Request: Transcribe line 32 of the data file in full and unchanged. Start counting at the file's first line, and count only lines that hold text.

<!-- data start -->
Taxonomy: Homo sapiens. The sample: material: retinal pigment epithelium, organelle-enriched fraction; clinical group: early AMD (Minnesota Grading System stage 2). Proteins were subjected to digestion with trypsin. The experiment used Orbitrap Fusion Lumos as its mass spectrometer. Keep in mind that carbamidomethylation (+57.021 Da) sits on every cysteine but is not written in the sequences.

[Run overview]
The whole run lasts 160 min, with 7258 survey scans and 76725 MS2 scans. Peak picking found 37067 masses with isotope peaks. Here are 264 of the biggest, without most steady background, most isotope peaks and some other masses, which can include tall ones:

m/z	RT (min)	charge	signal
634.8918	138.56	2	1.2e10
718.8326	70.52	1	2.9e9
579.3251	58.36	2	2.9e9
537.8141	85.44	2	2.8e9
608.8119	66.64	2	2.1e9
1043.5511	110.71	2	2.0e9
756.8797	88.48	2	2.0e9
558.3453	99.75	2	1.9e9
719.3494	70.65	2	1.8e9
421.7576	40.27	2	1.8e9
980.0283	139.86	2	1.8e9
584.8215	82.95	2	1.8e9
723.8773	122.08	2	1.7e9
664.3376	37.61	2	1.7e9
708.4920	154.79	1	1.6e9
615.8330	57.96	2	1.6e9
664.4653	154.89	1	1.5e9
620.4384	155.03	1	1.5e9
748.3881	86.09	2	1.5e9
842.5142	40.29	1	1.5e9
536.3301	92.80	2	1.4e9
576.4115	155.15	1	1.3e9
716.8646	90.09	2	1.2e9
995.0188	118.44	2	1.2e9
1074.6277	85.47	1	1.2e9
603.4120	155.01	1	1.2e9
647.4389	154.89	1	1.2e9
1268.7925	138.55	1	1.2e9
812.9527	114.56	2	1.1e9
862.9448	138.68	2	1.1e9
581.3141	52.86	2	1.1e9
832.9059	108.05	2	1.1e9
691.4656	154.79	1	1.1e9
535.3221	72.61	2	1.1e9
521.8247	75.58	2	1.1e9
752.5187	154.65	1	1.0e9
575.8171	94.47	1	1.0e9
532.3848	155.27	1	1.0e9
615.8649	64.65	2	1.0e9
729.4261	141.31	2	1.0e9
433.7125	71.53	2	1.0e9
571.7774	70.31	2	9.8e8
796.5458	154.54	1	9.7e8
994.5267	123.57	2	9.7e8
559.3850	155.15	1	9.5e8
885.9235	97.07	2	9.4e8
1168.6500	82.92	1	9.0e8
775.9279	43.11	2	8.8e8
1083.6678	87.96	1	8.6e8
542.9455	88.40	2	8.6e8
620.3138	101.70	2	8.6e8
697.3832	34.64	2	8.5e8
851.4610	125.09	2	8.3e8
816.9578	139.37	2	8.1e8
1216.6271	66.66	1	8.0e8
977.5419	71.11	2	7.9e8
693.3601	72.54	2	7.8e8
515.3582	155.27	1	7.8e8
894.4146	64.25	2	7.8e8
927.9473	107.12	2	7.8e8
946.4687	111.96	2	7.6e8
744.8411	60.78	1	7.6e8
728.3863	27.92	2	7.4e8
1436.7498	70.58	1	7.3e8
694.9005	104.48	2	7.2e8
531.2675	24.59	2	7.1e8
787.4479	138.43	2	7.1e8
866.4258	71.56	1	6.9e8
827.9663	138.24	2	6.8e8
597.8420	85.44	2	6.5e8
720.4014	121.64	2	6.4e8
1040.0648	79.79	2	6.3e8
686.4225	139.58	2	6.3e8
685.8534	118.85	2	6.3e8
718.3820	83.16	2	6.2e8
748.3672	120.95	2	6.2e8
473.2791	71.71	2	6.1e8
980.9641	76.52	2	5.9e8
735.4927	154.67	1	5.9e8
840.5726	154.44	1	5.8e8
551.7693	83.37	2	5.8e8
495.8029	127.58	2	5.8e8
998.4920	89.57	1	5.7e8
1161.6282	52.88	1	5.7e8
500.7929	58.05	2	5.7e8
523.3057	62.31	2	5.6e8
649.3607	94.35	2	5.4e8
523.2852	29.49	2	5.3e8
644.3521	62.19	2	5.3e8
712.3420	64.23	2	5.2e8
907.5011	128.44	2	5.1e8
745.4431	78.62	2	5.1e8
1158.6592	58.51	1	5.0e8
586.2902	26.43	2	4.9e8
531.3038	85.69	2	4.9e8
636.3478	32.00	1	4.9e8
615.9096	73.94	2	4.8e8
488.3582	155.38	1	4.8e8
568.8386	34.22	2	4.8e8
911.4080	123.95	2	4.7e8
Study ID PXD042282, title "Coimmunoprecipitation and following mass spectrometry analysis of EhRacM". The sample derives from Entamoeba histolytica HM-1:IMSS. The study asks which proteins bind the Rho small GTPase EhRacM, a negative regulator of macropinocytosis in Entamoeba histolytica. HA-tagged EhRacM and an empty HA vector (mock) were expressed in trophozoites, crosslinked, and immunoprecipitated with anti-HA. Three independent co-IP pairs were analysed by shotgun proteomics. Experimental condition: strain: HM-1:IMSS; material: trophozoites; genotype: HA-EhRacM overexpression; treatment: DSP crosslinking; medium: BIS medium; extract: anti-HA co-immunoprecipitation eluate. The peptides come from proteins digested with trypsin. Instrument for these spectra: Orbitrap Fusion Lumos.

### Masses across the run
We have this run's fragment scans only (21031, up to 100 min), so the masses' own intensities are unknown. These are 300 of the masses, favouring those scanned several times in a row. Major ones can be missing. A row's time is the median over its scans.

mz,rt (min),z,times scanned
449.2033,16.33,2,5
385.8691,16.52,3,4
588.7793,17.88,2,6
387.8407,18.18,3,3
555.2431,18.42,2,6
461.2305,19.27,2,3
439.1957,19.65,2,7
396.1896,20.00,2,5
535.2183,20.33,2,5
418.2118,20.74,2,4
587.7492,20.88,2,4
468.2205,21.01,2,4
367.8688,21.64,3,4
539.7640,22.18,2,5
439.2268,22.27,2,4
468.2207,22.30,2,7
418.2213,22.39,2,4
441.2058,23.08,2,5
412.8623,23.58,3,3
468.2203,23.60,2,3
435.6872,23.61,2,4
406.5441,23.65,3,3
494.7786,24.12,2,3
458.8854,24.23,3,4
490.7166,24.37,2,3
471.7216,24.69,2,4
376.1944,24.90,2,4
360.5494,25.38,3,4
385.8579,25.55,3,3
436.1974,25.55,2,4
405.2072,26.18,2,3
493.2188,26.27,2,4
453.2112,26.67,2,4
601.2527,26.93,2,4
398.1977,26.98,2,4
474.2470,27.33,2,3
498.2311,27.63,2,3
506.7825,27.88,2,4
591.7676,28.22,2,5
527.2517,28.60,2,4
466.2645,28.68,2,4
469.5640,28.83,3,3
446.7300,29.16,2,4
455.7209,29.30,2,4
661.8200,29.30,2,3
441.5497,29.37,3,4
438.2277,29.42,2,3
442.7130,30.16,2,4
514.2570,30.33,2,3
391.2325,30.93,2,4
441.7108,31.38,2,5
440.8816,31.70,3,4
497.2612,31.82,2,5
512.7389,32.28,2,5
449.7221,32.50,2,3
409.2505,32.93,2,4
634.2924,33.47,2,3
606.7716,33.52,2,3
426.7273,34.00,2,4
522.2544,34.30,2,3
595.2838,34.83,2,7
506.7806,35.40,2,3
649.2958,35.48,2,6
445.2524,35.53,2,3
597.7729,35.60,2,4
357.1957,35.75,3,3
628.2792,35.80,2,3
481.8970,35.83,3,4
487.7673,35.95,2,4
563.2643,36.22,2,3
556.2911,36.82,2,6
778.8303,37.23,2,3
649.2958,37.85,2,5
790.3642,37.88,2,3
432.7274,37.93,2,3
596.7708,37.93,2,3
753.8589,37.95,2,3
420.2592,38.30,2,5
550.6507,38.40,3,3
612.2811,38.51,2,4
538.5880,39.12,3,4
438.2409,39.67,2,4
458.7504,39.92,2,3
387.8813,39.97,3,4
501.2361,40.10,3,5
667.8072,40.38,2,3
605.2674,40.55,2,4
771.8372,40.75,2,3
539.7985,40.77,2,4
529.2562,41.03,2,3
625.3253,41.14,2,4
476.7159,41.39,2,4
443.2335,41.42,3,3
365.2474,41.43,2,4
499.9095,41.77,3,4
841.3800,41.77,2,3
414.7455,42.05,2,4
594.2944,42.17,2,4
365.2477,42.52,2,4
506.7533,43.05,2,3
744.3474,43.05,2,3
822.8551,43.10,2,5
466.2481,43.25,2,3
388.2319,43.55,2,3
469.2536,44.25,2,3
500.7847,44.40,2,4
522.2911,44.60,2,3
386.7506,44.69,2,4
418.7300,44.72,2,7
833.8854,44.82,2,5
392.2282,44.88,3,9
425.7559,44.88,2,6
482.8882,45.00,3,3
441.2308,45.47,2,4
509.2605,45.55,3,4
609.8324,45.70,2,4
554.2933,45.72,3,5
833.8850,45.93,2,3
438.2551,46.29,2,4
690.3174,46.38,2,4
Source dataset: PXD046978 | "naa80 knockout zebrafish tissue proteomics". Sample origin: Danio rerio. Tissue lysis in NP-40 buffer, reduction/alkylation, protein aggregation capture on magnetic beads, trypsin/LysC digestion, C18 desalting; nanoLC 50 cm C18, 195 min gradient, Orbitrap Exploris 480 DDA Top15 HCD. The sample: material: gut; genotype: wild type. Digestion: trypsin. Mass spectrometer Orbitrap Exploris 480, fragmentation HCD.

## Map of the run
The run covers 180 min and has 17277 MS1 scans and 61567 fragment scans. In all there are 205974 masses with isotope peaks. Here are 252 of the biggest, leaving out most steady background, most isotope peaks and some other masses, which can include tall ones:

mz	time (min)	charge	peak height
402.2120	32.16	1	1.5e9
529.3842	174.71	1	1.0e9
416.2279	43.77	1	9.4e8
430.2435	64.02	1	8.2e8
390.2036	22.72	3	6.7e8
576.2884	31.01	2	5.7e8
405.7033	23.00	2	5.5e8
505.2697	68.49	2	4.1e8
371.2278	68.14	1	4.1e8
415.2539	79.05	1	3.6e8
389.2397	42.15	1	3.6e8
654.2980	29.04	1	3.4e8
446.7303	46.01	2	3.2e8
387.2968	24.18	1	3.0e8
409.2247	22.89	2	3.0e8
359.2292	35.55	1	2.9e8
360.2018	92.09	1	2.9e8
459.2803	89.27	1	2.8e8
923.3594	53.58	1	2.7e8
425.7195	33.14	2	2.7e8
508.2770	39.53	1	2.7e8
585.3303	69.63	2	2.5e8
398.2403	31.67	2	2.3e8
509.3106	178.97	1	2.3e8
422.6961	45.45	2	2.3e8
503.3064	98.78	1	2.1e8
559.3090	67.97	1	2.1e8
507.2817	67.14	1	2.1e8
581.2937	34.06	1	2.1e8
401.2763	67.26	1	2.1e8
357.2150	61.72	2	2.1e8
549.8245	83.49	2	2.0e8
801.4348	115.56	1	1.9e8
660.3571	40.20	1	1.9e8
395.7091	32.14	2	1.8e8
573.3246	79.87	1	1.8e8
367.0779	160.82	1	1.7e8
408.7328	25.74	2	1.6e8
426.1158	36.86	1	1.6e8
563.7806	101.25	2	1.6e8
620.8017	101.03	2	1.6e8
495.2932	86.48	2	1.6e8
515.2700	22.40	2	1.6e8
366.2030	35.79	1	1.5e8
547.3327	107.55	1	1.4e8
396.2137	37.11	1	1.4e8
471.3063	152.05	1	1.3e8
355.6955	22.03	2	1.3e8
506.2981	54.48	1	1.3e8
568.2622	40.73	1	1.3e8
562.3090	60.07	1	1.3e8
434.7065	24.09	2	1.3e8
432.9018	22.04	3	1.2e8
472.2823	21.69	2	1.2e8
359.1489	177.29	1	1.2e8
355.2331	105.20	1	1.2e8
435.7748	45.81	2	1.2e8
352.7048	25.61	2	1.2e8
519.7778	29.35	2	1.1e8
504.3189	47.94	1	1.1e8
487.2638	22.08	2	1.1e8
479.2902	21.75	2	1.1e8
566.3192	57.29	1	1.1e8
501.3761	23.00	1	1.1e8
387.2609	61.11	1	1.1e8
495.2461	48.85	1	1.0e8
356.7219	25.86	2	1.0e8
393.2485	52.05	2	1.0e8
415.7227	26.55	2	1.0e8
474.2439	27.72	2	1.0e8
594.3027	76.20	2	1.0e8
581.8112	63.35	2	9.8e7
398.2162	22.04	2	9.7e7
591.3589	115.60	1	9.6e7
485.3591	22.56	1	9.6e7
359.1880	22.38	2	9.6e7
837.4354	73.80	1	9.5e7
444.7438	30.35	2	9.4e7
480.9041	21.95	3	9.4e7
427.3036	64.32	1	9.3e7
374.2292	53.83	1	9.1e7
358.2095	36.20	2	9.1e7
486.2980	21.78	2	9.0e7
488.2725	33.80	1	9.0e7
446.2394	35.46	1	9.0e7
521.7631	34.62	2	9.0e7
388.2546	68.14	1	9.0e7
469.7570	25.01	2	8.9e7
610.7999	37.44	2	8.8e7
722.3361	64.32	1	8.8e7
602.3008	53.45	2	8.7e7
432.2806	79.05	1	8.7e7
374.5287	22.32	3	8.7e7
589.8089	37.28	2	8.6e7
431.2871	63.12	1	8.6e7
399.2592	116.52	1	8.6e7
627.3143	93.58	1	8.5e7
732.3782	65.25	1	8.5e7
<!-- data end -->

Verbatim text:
1268.7925	138.55	1	1.2e9